Comerica Park, June, 2010 - Nats at Tigers

Comerica is a real baseball cathedral. It is designed so that downtown Detroit, which has beautiful buildings, (albeit many unoccupied) is the full panorama of the outfield, and makes it ever so much more annoying that the Capitol cannot be seen from much of Nats Park. There are large tiger sculptures at many of the entrances – skulking, snarling – and there are tiger heads with baseballs in their mouths along several of the exterior walls which look like gargoyles or sconces, and the baseballs are lights.
One of the entrances of the park has a life size statue of Ernie Harwell, and a second flag under the largest American flag is white with EH in black letters. We were a bit surprised that a statue of Harwell was erected so quickly (Harwell had died a month or so before), but it seems that it was dedicated in 2002, we assume when he retired.
There is a monument park in the outfield, with six statues of Tiger greats, also done by Omri Amrany, and I expect pre-dating the ones at Nats Park. Three of these are Vishnu baseball, which I don’t care for – Willie Horton’s has only a bat handle at one iteration, and a full bat only at the last one – at least the ones in Nats Park are not missing pieces! There is also a display of retired numbers, which does not include Ty Cobb’s number – but we then realized that he played before numbers were used.
We did get filmed a bit while we were looking at the statues, as the cameraman said, because they wanted people with Nats gear on, and there were so few in the park. This surprised us because we thought we saw a lot of people with Nats gear – certainly not as much as Cleveland, but say more than in Philadelphia – looks like we Nats fans all gotta get out more! Anyway, we assume we were a part of some pre-game show.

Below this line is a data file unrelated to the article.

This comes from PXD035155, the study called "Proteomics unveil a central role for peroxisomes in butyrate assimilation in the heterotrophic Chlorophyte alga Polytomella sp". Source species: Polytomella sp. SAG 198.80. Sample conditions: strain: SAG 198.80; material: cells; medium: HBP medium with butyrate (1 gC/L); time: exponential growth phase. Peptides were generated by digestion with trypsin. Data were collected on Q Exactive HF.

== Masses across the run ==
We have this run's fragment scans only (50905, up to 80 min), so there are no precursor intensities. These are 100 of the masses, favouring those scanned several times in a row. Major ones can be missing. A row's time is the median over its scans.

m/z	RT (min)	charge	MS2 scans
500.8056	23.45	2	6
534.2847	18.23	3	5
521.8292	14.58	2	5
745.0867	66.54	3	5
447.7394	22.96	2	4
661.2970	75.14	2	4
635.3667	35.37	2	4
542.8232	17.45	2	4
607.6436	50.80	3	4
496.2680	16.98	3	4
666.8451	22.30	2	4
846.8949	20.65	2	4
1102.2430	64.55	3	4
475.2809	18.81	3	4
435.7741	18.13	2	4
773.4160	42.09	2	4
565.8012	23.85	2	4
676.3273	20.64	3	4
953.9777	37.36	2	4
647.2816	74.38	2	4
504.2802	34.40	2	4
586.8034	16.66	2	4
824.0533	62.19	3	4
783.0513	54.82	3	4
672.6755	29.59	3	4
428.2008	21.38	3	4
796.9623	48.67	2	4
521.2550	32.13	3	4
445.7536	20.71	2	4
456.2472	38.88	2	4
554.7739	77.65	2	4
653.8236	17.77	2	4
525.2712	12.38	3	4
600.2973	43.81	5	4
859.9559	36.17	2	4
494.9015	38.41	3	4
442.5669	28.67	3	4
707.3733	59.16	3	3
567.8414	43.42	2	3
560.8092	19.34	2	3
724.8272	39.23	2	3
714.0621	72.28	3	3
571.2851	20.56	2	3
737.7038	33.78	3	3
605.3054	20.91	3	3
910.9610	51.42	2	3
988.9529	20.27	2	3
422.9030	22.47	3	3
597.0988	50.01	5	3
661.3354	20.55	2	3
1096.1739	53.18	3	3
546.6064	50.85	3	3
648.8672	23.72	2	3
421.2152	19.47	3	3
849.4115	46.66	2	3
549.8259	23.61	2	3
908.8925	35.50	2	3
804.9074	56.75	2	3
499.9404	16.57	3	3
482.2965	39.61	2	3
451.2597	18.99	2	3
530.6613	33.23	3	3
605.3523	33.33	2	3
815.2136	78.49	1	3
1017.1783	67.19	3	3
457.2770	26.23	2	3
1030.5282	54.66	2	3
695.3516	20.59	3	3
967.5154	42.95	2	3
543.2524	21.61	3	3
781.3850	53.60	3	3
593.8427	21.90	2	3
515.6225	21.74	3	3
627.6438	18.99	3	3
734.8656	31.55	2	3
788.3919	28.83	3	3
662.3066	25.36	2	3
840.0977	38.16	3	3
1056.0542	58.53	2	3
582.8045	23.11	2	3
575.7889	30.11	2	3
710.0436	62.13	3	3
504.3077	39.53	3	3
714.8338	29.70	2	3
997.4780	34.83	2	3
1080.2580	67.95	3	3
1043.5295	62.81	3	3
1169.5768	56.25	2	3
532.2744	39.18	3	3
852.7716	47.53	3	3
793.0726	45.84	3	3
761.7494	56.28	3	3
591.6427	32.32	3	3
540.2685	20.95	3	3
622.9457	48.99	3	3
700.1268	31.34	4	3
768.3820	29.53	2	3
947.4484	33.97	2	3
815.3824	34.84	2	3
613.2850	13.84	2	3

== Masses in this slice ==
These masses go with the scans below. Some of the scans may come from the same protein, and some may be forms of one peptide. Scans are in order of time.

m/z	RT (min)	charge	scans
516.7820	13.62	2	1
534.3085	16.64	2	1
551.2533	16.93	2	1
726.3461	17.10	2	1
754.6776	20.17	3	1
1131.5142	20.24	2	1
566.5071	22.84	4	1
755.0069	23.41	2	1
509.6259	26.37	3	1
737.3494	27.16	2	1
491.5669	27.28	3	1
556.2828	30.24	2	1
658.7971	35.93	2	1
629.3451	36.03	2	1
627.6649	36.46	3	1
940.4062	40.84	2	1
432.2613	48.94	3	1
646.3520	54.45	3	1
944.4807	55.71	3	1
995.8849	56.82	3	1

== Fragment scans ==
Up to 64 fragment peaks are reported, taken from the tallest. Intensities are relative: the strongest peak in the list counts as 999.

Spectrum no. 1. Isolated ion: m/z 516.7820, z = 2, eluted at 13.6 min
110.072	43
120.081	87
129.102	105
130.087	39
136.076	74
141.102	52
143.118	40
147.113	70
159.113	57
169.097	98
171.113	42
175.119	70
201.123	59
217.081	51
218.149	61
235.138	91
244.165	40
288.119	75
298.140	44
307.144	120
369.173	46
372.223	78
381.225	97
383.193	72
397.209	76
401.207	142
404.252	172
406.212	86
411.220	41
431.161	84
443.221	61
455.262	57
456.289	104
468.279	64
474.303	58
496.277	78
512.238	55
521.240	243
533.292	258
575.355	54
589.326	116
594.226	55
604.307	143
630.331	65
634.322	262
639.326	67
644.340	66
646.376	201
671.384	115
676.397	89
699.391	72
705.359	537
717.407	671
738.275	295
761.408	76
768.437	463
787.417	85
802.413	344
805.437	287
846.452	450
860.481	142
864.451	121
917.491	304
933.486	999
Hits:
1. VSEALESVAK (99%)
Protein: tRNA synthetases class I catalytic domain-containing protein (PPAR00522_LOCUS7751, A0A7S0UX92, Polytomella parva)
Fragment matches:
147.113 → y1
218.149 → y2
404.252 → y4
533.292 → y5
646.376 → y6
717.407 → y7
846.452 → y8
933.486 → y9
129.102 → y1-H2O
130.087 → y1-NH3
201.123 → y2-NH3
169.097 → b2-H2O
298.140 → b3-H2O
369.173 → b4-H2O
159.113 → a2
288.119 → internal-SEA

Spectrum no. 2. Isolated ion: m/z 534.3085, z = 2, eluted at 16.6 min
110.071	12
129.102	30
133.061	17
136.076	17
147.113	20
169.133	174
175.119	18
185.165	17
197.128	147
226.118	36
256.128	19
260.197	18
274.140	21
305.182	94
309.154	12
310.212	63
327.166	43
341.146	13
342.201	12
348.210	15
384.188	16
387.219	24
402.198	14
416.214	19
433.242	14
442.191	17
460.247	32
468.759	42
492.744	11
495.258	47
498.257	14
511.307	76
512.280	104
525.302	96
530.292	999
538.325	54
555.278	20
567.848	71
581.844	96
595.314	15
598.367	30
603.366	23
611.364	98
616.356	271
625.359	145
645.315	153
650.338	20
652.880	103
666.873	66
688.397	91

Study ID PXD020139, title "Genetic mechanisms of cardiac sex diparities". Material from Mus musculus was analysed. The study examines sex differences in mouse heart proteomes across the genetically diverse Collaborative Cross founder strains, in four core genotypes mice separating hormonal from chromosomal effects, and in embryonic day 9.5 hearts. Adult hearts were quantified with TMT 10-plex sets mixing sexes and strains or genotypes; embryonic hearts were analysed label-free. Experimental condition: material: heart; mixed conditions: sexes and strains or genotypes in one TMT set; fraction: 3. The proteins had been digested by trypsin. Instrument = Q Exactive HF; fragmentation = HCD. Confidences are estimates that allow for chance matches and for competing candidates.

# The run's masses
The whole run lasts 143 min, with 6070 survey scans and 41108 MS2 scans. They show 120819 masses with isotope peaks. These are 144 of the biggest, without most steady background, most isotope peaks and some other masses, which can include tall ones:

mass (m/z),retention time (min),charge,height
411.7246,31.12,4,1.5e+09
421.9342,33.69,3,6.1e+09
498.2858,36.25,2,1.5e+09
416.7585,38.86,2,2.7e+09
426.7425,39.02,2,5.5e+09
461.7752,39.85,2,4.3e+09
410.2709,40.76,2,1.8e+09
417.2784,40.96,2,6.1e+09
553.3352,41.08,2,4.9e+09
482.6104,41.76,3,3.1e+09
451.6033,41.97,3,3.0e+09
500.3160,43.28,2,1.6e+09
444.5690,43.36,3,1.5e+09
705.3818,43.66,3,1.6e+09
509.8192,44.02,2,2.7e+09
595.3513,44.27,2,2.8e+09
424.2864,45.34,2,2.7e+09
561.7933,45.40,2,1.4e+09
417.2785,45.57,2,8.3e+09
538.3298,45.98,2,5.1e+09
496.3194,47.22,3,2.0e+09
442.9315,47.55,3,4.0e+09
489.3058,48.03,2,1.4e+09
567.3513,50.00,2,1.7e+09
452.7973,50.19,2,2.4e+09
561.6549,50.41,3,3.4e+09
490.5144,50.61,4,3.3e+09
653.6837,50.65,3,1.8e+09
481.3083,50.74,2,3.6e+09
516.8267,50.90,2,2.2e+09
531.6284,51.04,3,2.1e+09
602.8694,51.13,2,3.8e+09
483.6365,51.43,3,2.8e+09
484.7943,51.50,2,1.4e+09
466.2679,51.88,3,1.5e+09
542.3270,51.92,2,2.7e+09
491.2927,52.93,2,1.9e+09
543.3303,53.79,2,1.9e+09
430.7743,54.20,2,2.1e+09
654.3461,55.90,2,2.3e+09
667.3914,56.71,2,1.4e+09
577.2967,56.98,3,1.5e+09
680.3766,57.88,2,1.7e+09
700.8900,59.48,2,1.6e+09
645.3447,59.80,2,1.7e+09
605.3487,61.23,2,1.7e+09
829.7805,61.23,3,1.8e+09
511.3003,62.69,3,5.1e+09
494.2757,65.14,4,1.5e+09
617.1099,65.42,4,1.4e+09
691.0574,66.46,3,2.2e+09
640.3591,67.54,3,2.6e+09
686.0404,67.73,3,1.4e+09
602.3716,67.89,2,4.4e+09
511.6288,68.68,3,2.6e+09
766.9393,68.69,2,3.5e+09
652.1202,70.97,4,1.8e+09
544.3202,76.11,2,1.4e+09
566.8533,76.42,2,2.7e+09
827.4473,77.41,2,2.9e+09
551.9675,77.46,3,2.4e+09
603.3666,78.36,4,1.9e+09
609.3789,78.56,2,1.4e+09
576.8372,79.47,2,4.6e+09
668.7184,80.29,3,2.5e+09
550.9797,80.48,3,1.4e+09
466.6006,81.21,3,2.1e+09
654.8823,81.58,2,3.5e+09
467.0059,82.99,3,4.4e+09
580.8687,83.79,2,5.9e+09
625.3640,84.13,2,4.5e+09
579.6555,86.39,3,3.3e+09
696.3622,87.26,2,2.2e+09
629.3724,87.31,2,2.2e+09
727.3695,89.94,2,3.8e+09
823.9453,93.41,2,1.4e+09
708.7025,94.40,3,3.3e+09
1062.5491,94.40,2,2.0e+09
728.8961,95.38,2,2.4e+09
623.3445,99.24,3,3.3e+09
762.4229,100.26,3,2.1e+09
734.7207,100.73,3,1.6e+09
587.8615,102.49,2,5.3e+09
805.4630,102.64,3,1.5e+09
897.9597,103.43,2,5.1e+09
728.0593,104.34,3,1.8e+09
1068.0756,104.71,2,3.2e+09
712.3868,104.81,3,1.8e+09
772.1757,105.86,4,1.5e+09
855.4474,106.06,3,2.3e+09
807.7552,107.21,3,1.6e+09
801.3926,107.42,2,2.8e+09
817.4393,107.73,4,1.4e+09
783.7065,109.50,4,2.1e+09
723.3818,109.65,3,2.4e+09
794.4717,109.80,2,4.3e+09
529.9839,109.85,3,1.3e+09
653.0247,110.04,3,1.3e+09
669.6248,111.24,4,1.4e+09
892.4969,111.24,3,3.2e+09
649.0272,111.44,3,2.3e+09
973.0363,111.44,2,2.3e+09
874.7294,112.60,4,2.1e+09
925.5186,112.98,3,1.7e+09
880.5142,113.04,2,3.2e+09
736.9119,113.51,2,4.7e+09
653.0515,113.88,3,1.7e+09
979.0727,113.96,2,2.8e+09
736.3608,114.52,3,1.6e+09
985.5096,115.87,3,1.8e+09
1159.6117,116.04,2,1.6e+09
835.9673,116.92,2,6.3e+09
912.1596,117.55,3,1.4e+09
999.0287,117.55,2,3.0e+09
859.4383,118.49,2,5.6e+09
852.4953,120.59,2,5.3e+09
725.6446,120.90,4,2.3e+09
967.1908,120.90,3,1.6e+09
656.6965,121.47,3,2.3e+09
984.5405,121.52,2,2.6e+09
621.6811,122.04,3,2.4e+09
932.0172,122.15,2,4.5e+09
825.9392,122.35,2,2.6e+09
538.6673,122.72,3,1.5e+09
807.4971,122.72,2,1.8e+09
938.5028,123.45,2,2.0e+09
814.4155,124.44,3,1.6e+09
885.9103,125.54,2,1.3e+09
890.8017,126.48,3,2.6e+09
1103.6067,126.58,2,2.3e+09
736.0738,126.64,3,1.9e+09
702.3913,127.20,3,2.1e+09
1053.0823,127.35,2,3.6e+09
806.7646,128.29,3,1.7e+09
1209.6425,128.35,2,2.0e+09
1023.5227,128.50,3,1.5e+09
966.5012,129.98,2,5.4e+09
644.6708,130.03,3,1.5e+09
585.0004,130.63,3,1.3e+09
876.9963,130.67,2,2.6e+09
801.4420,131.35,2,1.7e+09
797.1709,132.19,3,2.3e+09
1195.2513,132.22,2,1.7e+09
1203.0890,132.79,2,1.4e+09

The park has a lot of interior displays and foodcourts, so there is a lot to walk around and see. There is a small Ferris wheel, with baseballs as the cabins, and a carousel on which all the animals are springing tigers. There are large decade by decade displays of Tigers history, focused particularly on the Hall of Famers of each era. We were interested to see that for the 1960s that there was no mention at all of Denny McLain, and only a picture of Mark Fidrych down talking to the pitcher’s mound, but no commentary. One interesting aspect of the displays is that they are each mounted on four automobile tires which are appropriate for each era. An oddity of the playing field is that there is a dirt path from the pitcher’s mound to home plate, and the dirt space around home plate is shaped like home plate, not circular.